I was fascinated by a recent NY Times article about the digital divide between America’s two main political parties:
It’s a long but worthwhile read, and something I’ve enjoyed discussing with a pal and local philosophy professor, Myron Penner, who shaped some of my thinking here.
No matter what your political leaning, there’s no question that the Democrats obliterated the Republicans in the digital space during the last election. Republicans relied on an old guard of consultants who know television and direct mail, but ignored the web, at their own peril.
The article includes some interesting criticism from forward-looking conservative pundits, and points out the libertarian leanings of many who work in the tech space that might preclude great tech leadership in the...
Still wondering if going mobile is a good investment? It's probably time to stop wondering and start acting.
Two years ago we released our Mobile Manifesto, stating we'd always put mobile first when planning for the web. Not long after, we committed to making every new Domain7 web project responsive.
It seems the rest of the development world and popular media are catching on, which is exciting—but how often do you visit the site of a major brand on your smartphone only to find they still don't have a mobile optimized platform? Way too often in my opinion.
Recently I dug into the analytics on our own site to see the impact of mobile traffic on domain7.com. The...
The new Microsoft website is pretty nice.
This week's official launch of microsoft.com has caused quite a buzz with its clean, responsive redesign—not to mention the use of icon fonts and web type. It's a giant shift away from the dense, content-heavy Microsoft we've known in the past. And frankly, it makes the Apple site look antiquated.
This is a great article that describes the risk Microsoft had to take to get to this point:
"For the Microsoft.com team to take a calculated risk and pour their understanding of their users into a cleaner, smarter, and modern page, the change had to start with the the source of the, and in my opinion every, problem: People."
Though asked to share some of my keys to success, I can never separate Success from Purpose. Success looks much different when it flows from purpose, rather than standing as an entity pursued on its own. For me this purpose has always stemmed both two things: the feeling that life is an amazing gift and a passion for the underdog.
I began Domain7 to help a non-profit organization bring their voice to the web. Since then I've spent 15 years—with the talent and support of an incredible team—creating practical solutions for clients (often underdogs) online.
At their core, every problem we face in our work is a Human problem. I think the Web opens up a world of creative opportunities to solve those problems—it levels the playing field and gives everyone a voice. We all have equal access to the internet. It gives great opportunities to underdogs.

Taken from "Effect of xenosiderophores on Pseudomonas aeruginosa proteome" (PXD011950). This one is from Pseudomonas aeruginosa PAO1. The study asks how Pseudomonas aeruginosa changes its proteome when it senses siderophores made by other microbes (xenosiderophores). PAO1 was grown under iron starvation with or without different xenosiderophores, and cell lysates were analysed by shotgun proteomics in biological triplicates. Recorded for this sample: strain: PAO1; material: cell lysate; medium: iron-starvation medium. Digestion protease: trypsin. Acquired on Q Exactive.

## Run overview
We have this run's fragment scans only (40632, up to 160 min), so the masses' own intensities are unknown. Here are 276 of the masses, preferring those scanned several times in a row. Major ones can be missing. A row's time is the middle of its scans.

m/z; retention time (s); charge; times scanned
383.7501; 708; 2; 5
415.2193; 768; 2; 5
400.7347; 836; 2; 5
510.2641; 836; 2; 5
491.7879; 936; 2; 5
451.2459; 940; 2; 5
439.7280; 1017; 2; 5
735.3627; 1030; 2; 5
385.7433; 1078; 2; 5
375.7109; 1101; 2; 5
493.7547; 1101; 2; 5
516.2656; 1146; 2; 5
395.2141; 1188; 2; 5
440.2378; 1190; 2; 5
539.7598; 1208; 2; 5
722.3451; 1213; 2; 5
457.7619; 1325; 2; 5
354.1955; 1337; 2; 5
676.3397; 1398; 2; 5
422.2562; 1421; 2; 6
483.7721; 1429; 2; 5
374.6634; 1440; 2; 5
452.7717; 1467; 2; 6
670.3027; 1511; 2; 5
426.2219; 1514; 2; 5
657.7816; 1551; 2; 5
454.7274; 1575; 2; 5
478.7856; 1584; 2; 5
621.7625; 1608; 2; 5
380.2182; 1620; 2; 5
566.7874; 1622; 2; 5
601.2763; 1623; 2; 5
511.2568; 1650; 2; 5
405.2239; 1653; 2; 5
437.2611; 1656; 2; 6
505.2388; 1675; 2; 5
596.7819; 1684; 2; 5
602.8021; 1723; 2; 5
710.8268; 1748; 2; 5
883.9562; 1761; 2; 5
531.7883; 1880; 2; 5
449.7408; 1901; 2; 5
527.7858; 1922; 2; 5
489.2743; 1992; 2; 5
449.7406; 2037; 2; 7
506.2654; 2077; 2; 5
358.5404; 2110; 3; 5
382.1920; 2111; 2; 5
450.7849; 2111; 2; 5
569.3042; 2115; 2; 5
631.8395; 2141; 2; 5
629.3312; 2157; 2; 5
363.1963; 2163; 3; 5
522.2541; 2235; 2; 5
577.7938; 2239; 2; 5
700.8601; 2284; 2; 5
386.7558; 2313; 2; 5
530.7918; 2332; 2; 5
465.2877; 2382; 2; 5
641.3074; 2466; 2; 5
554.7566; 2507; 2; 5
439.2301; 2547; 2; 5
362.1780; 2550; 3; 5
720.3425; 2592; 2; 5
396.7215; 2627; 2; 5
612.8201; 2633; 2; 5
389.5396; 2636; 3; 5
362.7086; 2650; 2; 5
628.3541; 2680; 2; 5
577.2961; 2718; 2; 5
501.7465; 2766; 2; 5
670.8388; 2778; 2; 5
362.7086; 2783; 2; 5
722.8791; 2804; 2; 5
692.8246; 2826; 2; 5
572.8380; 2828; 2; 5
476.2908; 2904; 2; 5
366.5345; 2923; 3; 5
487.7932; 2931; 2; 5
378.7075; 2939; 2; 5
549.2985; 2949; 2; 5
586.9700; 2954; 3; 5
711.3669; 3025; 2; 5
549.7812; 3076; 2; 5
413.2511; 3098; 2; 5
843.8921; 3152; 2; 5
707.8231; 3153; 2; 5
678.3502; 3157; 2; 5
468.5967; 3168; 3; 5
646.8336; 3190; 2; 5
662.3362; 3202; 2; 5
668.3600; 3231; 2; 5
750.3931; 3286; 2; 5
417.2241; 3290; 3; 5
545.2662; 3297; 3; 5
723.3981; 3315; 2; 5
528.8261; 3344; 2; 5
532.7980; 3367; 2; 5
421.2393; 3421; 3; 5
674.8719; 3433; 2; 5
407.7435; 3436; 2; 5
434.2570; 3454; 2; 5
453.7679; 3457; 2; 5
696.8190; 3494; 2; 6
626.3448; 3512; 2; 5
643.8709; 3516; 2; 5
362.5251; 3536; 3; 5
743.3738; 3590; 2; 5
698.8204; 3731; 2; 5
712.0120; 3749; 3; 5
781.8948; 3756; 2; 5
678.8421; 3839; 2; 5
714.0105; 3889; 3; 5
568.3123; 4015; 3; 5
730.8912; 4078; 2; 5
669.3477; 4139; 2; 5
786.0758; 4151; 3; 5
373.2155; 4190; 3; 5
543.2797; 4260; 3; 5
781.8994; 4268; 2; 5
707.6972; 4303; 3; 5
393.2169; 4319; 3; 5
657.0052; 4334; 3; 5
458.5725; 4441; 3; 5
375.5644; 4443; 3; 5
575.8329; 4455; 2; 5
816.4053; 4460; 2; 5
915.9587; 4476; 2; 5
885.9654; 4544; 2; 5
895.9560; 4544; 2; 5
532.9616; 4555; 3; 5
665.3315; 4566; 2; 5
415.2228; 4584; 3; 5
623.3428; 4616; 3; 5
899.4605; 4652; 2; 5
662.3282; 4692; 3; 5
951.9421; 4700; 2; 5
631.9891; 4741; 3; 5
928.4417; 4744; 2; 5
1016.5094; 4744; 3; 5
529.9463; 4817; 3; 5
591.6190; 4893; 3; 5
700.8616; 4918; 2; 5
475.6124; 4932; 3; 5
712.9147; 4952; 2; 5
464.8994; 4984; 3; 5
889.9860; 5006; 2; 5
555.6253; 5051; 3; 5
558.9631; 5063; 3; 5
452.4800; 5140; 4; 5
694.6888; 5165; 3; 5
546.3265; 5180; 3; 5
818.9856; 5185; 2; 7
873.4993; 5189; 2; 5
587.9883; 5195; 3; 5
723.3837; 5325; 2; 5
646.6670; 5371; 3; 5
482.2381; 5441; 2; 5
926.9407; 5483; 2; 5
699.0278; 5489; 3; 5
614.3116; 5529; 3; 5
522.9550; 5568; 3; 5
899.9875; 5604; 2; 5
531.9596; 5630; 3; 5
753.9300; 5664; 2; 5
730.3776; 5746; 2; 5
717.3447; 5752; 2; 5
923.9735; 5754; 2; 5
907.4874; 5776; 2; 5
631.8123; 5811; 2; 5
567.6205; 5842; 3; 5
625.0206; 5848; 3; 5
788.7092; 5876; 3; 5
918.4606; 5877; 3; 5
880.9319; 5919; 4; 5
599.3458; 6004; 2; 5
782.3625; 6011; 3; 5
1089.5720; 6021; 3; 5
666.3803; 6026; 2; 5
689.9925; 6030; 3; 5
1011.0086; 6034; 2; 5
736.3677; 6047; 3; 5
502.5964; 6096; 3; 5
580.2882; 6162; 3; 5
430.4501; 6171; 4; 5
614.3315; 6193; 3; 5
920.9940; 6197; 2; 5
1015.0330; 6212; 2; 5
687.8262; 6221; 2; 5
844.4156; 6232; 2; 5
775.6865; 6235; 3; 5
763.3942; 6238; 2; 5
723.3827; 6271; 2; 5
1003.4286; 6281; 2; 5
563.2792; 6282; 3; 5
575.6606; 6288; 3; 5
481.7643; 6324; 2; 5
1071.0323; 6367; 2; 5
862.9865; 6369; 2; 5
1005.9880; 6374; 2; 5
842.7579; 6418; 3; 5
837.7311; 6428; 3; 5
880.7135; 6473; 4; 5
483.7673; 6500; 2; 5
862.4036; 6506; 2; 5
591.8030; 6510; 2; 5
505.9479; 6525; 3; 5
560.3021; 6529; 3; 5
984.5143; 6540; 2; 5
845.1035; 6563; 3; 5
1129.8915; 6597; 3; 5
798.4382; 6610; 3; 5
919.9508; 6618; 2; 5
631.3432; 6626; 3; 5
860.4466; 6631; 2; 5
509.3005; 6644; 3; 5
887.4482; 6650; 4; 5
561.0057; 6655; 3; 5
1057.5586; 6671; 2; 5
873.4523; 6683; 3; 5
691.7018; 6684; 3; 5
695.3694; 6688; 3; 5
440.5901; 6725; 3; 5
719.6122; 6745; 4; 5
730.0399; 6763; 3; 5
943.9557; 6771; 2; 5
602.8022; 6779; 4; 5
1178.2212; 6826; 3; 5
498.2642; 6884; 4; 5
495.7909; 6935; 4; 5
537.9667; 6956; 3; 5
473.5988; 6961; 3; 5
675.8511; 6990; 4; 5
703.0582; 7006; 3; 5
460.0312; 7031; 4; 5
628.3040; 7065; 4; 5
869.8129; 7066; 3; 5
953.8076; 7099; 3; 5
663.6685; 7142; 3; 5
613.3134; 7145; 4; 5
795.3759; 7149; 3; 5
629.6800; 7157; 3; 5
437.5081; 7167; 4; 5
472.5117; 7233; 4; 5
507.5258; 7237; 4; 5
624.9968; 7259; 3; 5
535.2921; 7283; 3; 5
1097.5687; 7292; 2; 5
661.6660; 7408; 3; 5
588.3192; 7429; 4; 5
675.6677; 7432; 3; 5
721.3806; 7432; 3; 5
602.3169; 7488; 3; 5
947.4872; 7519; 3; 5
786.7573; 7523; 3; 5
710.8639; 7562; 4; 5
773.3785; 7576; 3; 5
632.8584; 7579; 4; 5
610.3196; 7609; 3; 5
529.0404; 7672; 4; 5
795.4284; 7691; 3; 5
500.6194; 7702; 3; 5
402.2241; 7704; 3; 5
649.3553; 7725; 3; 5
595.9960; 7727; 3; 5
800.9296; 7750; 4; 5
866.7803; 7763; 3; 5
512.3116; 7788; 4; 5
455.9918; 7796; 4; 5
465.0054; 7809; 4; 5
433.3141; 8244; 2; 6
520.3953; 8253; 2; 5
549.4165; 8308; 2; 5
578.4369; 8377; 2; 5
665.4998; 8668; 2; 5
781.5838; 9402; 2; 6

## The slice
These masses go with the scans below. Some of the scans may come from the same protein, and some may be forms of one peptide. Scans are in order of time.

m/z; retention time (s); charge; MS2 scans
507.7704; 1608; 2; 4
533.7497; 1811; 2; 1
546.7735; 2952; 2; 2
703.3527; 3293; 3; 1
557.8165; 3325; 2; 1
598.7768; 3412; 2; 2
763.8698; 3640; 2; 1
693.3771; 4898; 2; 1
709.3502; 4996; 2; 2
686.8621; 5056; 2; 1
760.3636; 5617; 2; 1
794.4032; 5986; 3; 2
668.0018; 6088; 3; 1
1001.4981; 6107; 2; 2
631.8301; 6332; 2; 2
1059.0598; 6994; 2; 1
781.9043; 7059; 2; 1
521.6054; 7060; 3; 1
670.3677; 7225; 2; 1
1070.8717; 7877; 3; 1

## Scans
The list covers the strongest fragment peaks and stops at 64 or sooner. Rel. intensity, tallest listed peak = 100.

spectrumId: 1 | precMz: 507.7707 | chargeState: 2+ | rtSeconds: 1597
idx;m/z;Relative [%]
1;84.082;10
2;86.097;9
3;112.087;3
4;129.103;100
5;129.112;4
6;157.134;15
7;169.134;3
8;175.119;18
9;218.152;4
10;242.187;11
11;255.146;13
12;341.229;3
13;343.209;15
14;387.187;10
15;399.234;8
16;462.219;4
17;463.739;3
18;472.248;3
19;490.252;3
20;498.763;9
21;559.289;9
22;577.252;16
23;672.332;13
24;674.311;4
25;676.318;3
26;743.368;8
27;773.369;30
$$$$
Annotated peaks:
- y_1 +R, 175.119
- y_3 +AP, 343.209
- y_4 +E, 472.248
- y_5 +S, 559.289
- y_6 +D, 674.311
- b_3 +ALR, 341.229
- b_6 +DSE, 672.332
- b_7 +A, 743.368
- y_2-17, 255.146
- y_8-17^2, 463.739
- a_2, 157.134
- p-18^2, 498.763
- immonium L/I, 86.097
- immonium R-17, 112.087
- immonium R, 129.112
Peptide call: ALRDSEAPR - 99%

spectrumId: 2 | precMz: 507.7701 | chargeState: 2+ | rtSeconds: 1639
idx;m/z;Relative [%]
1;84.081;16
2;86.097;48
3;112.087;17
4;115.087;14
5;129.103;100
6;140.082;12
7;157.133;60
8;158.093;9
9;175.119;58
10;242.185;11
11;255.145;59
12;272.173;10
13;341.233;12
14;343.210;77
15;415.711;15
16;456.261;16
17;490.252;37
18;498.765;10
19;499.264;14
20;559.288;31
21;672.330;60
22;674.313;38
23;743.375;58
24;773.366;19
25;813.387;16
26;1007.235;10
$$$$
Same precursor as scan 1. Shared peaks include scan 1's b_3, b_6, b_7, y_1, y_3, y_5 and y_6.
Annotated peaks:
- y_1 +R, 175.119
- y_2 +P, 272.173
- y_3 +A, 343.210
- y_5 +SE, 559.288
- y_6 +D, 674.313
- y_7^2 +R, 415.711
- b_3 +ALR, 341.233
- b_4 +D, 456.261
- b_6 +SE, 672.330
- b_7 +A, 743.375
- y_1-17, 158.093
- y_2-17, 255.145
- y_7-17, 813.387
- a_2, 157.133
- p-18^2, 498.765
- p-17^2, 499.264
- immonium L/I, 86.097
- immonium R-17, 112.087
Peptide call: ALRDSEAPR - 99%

In our work and life, it's too easy...
The Globe and Mail recently featured Domain7 in an article focused on building teams around creativity and flexibility, instead of creating a level of middle management. We've grown quickly in the last five years, but have worked hard to preserve our culture of community and collaboration. I think that's largely what makes Domain7 such a great place to work, and what helps us produce great results for our clients.
A few weeks ago I posted an initial response to the article and promised to follow up, explaining our approach. At D7 we've always put a high priority on collaborative work, but as we've grown we're putting much bigger emphasis on the role of skilled teams.
Here are some of the pitfalls we hope to avoid through this team approach.
- People management overemphasized - If you perform well in a team, does your next step need to be people management? We want to build a team where individual skills are valued and continually...
Today Domain7 was featured in the Globe and Mail's “Challenge” series. We presented a team of experts with our current challenge of growing as a company, without introducing middle management.
It was a very cool opportunity to get thoughtful feedback on a relevant challenge. And the more we dig into it, the more we see this challenge as a great opportunity for our team.
I really appreciate the helpful advice from the article—a big thanks to each of the contributors. In the weeks ahead I'll do a series of posts on our own approach to this challenge, but first I'll reflect on the advice we were offered:
First, Greg Tricklebank, principal at Delta Partners, Ottawa.
Although I'm not sure...
Are you more human than your competition? part 2
As great as the web is, it's not perfect. The Internet is in a constant state of flux. Online, change is a given, and web developers are always trying to keep up. In spite of our best efforts, from time to time things do go wrong. Websites break, pages go missing, and the result is usually a nasty, unfriendly error message.
When something does go wrong and visitors see something like this, they get annoyed, promptly delete your URL from their bookmarks, and (likely) never return again.
Here at Domain7 we have a dedicated team of people who work hard to ensure glitches don't ruin users' experience on our sites. When things do go wrong, we treat it as an opportunity to direct visitors to the search function or the home page.
With that in mind, web developers need to be one part running back, and one part figure skater. Like running backs, they should make every effort to keep going, no matter how much opposition is in the way. Like figure skaters, when they fall, they should topple with as much grace as possible....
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